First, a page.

All 5 entries tagged War
June 05, 2007
Writing about web page http://comment.independent.co.uk/commentators/article2611732.ece
In yesterday's Independent the comments section had a neat little article entitled: "Why pick on Israel? Because its actions are wrong" by Steven Rose. It essentially responds to three issues currently dominating discourse on the proposed academic boycott of Israeli universities:
1) How can you boycott academia? What about Academic freedom?
2) Why pick on Israel? Why don't push for action over Darfur, Tibet or Iran?
3) It is antisemitic.
Anyone familiar with Dershowitz will have heard these arguments time and again in debates. If you choose to criticise or take action against Israel you must be anti-semitic. Why? Because you're highlighting the Jewish state instead of a number of other states at least as bad as Israel! It's mind-numbing.
Anyway, here's his article. Anything in bold is my emphasis.
The University and College Union annual congress last week voted by a two-thirds majority to organise a campus tour for Palestinian academic trade unionists to explain why they had called for an academic and cultural boycott of Israel, and to encourage UCU members to consider the moral implications of links with Israeli universities. Not surprisingly, this overwhelming vote met with a roar of hostility from what we have learned to call the Israel lobby.
Our government, long accustomed to sitting on its hands when any serious attempt to censure Israel is made, predictably joined the chorus. More surprisingly, the Independent's editorialist and its columnist Joan Smith followed along. The boycott, we are told, damages academic freedom, picks on Israel, and encourages anti-Semitism on British campuses.
Entirely suppressed in this harrumphing has been any thought about why Palestinian university teachers and their union, as well as all the NGOs in the Occupied Territories, have called for a boycott. Academic freedom, it appears, applies to Israelis but not Palestinians, whose universities have been arbitrarily closed, Bir Zeit for a full four years. Students and teachers have been killed or imprisoned. Attendance at university is made hazardous or impossible by the everyday imposition of checkpoints. Research is blocked by Israeli refusal to allow books or equipment to be imported.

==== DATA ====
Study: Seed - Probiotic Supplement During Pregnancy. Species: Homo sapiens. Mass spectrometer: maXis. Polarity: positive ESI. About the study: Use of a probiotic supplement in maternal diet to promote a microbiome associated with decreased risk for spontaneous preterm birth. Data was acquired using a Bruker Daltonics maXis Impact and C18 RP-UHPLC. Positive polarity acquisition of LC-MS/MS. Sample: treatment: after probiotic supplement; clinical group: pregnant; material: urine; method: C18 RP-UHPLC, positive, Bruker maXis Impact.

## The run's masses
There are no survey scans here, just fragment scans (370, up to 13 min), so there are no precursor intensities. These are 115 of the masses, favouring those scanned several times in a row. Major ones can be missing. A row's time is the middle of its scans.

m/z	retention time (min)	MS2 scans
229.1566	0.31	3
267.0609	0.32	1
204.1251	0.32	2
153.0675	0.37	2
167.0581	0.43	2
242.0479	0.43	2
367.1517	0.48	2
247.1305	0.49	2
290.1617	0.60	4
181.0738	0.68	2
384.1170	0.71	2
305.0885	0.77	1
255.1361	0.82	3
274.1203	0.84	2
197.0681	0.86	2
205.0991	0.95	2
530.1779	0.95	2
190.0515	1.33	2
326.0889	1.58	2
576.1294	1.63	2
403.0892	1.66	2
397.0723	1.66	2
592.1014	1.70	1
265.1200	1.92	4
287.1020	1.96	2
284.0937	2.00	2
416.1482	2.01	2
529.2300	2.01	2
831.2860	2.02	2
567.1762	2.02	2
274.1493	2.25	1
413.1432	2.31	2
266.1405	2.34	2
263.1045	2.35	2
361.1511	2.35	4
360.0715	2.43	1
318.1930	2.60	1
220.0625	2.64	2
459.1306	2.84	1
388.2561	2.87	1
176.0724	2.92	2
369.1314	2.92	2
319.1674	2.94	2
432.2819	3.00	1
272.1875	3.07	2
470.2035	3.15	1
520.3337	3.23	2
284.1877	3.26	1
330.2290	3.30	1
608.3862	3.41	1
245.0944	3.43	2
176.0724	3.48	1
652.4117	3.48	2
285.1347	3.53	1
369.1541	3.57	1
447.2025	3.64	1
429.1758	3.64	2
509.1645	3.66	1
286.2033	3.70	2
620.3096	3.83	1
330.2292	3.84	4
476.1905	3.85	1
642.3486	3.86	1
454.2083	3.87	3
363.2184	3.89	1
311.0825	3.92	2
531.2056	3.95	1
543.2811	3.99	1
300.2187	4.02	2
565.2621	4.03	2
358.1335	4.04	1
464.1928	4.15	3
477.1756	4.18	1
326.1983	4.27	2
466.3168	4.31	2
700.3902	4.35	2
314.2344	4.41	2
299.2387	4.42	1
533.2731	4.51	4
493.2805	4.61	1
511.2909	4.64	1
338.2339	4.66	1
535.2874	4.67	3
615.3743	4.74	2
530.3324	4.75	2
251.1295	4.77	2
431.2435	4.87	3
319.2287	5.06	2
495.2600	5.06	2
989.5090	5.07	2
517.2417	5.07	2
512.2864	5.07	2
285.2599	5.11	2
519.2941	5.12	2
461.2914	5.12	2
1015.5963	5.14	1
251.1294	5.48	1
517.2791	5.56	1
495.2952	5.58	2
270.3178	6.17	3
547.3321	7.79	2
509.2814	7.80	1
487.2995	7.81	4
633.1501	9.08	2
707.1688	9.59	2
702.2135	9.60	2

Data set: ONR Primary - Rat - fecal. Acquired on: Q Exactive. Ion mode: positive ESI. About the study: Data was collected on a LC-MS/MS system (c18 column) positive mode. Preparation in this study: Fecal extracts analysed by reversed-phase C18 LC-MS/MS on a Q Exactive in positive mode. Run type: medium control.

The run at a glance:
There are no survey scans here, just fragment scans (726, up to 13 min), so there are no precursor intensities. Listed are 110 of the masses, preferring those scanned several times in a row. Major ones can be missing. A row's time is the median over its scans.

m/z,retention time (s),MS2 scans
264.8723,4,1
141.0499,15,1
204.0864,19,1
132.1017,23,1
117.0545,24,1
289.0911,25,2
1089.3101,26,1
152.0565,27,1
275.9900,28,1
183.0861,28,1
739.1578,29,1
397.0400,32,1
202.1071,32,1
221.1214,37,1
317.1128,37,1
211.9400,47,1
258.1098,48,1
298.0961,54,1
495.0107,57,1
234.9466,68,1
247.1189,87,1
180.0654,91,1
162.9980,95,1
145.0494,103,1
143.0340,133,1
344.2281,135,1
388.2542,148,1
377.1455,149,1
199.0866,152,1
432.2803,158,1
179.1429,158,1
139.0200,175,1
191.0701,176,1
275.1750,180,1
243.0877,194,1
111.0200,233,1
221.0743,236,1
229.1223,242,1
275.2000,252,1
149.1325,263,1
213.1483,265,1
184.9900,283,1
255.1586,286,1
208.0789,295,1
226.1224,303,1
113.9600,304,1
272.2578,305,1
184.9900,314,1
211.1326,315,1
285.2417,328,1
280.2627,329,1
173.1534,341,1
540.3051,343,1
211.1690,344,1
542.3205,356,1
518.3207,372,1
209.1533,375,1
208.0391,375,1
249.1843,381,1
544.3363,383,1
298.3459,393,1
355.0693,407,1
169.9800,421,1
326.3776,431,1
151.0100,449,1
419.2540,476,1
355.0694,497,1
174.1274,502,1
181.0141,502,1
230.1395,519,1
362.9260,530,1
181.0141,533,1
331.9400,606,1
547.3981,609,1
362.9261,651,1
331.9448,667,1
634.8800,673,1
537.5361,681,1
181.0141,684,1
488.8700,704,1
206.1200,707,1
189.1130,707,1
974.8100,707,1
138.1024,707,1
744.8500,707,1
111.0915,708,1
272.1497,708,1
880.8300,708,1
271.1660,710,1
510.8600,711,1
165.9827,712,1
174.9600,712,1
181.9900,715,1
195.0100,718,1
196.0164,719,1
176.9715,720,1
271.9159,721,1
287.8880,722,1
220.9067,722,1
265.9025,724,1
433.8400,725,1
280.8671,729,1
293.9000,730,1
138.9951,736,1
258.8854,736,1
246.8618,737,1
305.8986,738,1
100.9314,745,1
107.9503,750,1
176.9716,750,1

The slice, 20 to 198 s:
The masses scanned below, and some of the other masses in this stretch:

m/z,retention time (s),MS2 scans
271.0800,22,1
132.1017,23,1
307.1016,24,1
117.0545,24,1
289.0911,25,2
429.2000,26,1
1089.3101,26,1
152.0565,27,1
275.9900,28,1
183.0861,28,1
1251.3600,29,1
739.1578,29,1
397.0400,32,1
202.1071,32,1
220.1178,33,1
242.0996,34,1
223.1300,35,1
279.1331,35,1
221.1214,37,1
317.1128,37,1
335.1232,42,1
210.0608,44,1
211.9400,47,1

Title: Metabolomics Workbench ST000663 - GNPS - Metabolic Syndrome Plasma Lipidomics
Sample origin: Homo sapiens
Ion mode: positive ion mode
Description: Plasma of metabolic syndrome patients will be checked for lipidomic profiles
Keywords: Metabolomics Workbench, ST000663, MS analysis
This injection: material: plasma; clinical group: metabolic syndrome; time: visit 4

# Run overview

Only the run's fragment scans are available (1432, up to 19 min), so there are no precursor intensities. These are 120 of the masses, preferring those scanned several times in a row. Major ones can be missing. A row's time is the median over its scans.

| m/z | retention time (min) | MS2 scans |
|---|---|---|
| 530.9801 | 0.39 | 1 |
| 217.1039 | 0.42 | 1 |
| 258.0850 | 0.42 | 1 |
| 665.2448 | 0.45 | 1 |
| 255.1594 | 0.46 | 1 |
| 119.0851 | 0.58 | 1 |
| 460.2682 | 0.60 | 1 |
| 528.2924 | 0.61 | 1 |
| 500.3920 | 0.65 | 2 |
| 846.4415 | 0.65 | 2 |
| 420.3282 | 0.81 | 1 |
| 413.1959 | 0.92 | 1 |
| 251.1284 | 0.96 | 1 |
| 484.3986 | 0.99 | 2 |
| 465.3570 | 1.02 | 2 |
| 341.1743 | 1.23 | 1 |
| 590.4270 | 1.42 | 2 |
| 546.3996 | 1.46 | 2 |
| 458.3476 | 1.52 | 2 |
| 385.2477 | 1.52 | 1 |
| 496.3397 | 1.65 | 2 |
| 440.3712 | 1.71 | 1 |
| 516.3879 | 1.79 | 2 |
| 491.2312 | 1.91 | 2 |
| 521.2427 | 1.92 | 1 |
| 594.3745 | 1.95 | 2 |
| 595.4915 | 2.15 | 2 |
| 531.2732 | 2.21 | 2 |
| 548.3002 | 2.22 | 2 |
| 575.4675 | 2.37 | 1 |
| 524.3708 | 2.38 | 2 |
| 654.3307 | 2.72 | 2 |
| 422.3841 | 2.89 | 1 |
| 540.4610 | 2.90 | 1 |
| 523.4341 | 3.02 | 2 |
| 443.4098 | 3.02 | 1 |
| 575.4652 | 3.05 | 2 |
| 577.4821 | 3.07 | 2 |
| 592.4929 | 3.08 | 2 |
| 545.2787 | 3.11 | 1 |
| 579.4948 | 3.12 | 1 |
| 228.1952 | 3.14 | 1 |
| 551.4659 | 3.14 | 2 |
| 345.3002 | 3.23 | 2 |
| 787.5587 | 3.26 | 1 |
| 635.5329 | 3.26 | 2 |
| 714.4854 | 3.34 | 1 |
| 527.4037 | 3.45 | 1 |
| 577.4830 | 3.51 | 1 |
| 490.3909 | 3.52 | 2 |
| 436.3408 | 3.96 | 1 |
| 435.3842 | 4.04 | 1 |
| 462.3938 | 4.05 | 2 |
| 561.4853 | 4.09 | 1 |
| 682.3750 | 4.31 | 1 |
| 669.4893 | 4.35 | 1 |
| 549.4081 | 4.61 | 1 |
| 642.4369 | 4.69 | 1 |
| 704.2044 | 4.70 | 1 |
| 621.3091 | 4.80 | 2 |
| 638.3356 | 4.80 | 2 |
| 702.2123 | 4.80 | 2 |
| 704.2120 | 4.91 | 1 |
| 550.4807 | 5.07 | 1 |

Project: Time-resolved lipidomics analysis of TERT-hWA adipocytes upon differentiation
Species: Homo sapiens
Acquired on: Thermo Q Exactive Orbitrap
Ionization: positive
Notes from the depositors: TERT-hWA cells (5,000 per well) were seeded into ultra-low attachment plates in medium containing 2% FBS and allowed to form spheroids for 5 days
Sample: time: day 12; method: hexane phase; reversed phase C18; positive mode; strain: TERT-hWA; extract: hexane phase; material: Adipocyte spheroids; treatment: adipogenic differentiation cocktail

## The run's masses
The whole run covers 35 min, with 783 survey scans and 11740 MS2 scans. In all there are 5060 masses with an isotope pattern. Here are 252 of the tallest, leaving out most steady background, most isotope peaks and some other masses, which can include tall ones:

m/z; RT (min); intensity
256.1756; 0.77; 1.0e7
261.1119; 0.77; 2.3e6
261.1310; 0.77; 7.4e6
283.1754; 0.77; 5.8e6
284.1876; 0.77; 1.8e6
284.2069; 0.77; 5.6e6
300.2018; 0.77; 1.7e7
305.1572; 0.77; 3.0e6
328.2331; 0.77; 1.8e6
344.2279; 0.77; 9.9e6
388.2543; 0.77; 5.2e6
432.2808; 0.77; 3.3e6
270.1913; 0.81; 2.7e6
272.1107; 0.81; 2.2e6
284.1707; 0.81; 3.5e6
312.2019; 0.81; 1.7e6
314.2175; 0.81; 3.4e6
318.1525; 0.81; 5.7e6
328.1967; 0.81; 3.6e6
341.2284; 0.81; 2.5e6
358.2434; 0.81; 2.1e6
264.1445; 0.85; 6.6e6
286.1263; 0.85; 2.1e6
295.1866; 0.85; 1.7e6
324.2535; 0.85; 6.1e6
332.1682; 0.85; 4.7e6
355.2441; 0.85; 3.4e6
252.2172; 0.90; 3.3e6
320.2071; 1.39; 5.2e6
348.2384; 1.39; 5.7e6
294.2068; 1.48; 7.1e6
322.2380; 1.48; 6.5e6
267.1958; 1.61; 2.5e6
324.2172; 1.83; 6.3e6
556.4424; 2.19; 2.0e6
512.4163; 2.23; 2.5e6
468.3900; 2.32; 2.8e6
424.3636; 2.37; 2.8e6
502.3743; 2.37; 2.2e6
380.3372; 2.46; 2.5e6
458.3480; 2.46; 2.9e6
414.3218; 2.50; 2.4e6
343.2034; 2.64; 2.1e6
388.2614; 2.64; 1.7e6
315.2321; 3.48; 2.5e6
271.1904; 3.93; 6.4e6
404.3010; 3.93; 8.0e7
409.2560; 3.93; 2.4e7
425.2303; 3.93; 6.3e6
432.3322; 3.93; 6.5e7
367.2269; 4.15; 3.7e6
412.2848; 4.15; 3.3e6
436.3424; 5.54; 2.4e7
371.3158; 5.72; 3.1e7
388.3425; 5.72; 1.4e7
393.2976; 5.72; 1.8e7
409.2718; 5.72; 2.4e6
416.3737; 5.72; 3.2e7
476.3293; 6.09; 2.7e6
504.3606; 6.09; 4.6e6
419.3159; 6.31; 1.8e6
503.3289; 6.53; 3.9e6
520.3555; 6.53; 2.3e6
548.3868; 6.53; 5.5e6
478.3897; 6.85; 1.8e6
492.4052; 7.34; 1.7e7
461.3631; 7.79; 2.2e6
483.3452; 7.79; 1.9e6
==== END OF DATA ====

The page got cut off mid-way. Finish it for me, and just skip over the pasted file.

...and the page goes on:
Even within Israel itself, some universities sit on illegally expropriated land, Arab student unions are not recognised and there are increasing covert restrictions on Arab-Israelis (20 per cent of the population) entering university at all. No Israeli academic trade union or professional association has expressed solidarity with their Palestinian colleagues a few kilometres away across the wall, though the boycott call may finally encourage them to do so.
When challenged, Israelis cite examples of collaboration with Palestinians: bridges, not borders. Fine, but because Palestinian academics from Gaza or the West bank are not permitted to enter pre-1967 Israel, how real can such collaborations be? If academic freedom means anything, it must be indivisible. And what are Palestinians to make of the uncensured insistence by senior Israeli academics that their family size constitutes a demographic threat to the Jewish state?
But why should academics, culture workers, architects and doctors in the UK, who have all in recent months called for forms of boycott of Israel, take such action? Why pick on Israel, we are asked. After all, as Joan Smith points out, there are lots of ugly regimes around. How about boycotting the UK until troops are removed from Iraq? But boycott is merely a specific tactic, a non-violent weapon available to individual members of civil society. It is only one form of protest: many boycott supporters are at least as actively involved in the various campaigns against the UK's illegal war in Iraq as in any boycott of Israel.
No one asks those campaigning against China's occupation of Tibet why not Israel or Darfur? If opponents of our boycott call want to make a case for boycotting Cuba (one boycott that Israel, following its American paymaster at the UN, habitually supports) they are free to do so. The issue is not "Why Israel?" but "Why not Israel?" Yet the secular western press, so willing to express discomfort with states that describe themselves as "Islamic Republics" is seemingly untroubled by the ethnic assumptions underlying the claims of a Jewish republic.
Further, it is precisely because Israel prides itself on its academic prowess (just as South Africa did of its sporting prowess) that the idea of an academic boycott is so painful. Israel has uniquely strong academic links with Europe, and despite its Middle-East location and constant breaches of European legislation on human rights, receives considerable financial research support from the EU. That's why the Israeli cabinet felt it necessary to set up an anti-boycott committee under that well-known campaigner for a greater Israel, Binyamin Netanyahu, and why teams of Israeli academics toured the UK before the UCU vote to try to block the boycott call.
Lurking behind the thinking of even well-meaning opponents of the boycott is that it is in some way anti-Semitic. This ignores the fact that the boycott is of Israeli institutions, not individuals (so it would affect the tiny number of Palestinian academics in Israeli institutions, but not a Jewish Israeli working in the UK or US). Second, it ignores the fact that the British Jewish community is itself intensely divided over Israel, between those who will defend Israel at all costs, and the increasingly vocal critics who insist "not in our name". Even a cursory look at the signatories of the various boycott calls will show the large number of prominent Jewish figures among them. It really isn't good enough to attack the messenger as anti-Semitic or a self-hating Jew rather than deal with the message itself, that Israel's conduct is unacceptable.
What could be a more democratic way of bringing debate on to university campuses than the instruction to the UCU to organise a campus tour for Palestinian academic trade unionists to engage in discussion before UCU members decide whether to support their call for a boycott? Those who cherish the idea of the university as the house of reason will surely welcome the opportunity for calm discussion of a controversial issue.